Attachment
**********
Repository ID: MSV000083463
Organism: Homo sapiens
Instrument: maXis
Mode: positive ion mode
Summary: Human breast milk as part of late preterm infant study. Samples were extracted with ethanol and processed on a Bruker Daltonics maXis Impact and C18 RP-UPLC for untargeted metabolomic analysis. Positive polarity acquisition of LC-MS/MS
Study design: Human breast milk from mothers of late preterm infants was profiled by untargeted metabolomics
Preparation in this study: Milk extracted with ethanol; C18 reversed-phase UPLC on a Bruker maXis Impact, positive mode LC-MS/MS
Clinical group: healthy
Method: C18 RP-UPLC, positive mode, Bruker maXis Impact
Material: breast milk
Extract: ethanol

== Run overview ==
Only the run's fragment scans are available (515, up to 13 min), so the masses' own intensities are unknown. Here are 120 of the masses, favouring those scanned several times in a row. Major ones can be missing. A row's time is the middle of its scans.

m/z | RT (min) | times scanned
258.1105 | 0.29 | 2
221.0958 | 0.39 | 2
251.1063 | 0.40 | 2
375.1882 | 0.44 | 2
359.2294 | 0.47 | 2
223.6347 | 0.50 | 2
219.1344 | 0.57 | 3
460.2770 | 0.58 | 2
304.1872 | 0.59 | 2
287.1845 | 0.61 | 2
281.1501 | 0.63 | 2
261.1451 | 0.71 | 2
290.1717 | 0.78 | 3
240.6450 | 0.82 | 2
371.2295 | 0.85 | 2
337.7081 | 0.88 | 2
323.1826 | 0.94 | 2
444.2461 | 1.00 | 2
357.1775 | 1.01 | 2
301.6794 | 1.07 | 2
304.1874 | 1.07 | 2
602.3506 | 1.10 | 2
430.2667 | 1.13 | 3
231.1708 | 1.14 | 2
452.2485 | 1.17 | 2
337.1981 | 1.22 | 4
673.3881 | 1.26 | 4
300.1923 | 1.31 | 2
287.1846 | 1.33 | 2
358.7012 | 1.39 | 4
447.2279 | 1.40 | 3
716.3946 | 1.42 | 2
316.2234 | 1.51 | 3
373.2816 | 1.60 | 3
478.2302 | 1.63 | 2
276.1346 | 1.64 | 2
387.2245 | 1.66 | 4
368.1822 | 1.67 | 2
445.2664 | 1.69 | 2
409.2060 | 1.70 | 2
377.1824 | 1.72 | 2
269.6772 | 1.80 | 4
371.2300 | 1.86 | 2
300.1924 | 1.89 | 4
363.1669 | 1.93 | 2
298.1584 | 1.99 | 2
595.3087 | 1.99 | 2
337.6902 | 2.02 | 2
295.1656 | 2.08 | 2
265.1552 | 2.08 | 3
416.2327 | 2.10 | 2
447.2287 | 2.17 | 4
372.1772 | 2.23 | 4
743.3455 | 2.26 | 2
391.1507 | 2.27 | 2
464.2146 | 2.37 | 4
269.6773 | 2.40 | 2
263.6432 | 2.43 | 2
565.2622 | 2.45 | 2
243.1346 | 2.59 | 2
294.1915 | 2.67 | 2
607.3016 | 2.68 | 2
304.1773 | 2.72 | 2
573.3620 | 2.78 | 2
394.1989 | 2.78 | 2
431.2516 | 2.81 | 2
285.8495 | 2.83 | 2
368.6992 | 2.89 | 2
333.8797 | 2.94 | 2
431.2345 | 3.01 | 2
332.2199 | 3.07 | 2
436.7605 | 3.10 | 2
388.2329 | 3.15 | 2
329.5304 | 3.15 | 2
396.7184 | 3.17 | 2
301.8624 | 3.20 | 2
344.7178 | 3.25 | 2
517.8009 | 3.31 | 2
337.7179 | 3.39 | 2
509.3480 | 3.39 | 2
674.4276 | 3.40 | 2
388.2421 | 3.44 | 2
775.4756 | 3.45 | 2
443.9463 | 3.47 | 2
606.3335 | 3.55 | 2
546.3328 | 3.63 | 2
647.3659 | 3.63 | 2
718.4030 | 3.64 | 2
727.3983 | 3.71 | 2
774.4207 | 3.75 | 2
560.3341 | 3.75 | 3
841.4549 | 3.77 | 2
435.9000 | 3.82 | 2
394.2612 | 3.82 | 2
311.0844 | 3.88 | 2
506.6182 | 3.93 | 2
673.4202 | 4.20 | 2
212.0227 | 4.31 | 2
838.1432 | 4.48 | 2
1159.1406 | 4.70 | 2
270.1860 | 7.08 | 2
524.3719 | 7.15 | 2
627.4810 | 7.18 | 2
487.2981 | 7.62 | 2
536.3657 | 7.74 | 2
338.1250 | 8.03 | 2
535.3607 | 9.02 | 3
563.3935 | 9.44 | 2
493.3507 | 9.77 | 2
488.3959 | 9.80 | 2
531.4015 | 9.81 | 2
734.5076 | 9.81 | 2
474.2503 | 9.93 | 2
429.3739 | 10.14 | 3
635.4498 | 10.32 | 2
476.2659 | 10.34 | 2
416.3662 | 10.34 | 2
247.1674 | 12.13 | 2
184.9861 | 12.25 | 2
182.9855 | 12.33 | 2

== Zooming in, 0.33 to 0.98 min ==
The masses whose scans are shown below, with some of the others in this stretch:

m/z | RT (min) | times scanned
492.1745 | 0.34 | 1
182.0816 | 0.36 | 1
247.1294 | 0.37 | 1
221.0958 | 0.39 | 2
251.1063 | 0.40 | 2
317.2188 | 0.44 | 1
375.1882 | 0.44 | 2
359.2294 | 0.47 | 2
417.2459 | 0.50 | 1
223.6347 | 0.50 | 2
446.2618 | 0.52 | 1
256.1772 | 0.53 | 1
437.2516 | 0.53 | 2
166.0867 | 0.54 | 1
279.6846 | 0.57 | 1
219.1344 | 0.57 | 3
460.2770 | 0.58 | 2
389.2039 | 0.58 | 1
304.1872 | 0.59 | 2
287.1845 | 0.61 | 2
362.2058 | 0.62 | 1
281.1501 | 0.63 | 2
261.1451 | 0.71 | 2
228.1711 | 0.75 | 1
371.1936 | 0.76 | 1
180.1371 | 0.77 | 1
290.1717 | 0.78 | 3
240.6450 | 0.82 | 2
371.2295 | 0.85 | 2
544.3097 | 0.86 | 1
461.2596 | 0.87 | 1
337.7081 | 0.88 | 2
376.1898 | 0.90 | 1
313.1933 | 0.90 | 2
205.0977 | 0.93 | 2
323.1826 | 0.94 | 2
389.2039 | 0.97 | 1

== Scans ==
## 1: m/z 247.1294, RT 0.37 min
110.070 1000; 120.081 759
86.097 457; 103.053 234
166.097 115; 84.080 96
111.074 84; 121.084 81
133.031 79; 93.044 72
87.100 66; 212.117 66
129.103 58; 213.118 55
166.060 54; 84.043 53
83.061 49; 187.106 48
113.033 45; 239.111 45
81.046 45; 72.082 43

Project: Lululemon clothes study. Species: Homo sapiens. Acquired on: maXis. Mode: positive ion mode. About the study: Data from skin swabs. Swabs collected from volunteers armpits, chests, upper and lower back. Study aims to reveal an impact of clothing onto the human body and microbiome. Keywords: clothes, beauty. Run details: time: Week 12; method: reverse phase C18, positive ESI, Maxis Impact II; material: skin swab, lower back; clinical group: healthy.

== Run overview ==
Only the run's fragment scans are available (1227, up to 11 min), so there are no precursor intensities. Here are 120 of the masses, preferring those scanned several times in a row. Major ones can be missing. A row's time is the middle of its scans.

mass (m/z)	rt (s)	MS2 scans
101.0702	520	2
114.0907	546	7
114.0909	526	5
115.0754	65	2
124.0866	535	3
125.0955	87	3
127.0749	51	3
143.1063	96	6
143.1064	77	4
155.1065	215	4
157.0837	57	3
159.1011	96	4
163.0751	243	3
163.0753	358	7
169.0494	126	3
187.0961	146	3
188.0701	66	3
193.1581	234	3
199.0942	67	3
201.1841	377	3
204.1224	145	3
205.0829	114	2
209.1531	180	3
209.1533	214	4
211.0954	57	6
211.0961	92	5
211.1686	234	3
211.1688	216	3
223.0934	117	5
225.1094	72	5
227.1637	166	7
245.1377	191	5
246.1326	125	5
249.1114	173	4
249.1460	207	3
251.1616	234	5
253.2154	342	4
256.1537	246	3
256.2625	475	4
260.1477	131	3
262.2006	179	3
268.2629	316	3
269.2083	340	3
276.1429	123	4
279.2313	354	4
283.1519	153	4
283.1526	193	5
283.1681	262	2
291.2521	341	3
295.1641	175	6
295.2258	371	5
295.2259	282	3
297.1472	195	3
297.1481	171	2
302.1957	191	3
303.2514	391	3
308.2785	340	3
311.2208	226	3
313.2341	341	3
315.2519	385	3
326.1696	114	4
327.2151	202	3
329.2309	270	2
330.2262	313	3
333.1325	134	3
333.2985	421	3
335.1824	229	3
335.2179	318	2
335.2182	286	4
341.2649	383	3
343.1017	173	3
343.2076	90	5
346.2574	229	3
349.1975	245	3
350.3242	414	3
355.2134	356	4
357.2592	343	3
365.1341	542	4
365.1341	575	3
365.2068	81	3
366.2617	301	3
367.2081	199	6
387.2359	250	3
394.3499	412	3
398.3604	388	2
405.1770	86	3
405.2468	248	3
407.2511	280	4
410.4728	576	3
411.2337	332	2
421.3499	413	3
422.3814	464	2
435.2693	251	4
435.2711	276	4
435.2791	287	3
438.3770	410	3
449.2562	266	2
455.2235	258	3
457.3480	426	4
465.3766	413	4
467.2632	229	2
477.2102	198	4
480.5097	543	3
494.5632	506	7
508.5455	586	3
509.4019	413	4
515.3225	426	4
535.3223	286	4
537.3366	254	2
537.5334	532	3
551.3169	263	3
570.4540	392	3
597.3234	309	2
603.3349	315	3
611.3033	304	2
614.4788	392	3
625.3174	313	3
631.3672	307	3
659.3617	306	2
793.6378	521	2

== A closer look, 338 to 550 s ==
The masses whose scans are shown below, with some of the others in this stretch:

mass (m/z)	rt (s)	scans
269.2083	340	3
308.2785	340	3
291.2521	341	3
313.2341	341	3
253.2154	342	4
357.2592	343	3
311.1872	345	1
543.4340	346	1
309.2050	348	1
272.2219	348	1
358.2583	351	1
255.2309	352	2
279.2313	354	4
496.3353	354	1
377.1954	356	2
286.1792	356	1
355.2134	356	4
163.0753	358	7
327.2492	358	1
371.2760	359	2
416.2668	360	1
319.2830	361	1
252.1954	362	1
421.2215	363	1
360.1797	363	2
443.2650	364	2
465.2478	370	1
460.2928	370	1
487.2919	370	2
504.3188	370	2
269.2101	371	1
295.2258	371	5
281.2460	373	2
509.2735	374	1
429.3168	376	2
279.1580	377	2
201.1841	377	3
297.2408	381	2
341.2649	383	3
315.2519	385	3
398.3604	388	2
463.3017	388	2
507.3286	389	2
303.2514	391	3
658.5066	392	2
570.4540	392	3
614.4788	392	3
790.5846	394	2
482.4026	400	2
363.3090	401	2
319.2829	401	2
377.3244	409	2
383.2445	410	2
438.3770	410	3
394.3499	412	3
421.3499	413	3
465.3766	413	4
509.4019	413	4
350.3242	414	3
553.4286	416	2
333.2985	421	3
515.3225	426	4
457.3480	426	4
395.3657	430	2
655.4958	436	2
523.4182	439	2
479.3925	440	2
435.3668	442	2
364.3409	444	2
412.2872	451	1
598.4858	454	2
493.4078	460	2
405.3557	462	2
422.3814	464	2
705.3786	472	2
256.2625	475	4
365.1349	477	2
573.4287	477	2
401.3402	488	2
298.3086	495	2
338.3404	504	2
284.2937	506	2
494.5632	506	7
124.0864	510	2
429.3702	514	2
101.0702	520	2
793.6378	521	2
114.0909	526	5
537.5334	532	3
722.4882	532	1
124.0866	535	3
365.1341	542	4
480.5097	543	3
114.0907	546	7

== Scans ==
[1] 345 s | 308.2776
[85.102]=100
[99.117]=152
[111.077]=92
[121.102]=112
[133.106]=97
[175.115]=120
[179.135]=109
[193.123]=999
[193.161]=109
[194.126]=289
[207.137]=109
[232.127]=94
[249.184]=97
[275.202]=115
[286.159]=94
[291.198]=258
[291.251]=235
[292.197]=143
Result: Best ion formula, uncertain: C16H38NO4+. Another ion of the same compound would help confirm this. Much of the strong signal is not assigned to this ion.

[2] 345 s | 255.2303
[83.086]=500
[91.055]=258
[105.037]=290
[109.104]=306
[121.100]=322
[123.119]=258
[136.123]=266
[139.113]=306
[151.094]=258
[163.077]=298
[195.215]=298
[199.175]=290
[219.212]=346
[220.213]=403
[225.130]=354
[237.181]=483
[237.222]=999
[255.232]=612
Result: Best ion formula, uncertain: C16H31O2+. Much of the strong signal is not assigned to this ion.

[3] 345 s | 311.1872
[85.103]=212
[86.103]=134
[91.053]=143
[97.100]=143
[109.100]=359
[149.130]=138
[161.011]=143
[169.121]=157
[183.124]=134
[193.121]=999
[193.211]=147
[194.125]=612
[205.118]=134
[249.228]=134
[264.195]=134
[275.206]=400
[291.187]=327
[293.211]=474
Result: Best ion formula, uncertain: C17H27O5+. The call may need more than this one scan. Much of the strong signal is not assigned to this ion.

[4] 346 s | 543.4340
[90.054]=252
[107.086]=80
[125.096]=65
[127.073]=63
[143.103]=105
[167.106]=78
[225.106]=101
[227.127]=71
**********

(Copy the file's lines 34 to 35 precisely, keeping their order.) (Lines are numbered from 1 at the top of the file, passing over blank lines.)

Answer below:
301.6794 | 1.07 | 2
304.1874 | 1.07 | 2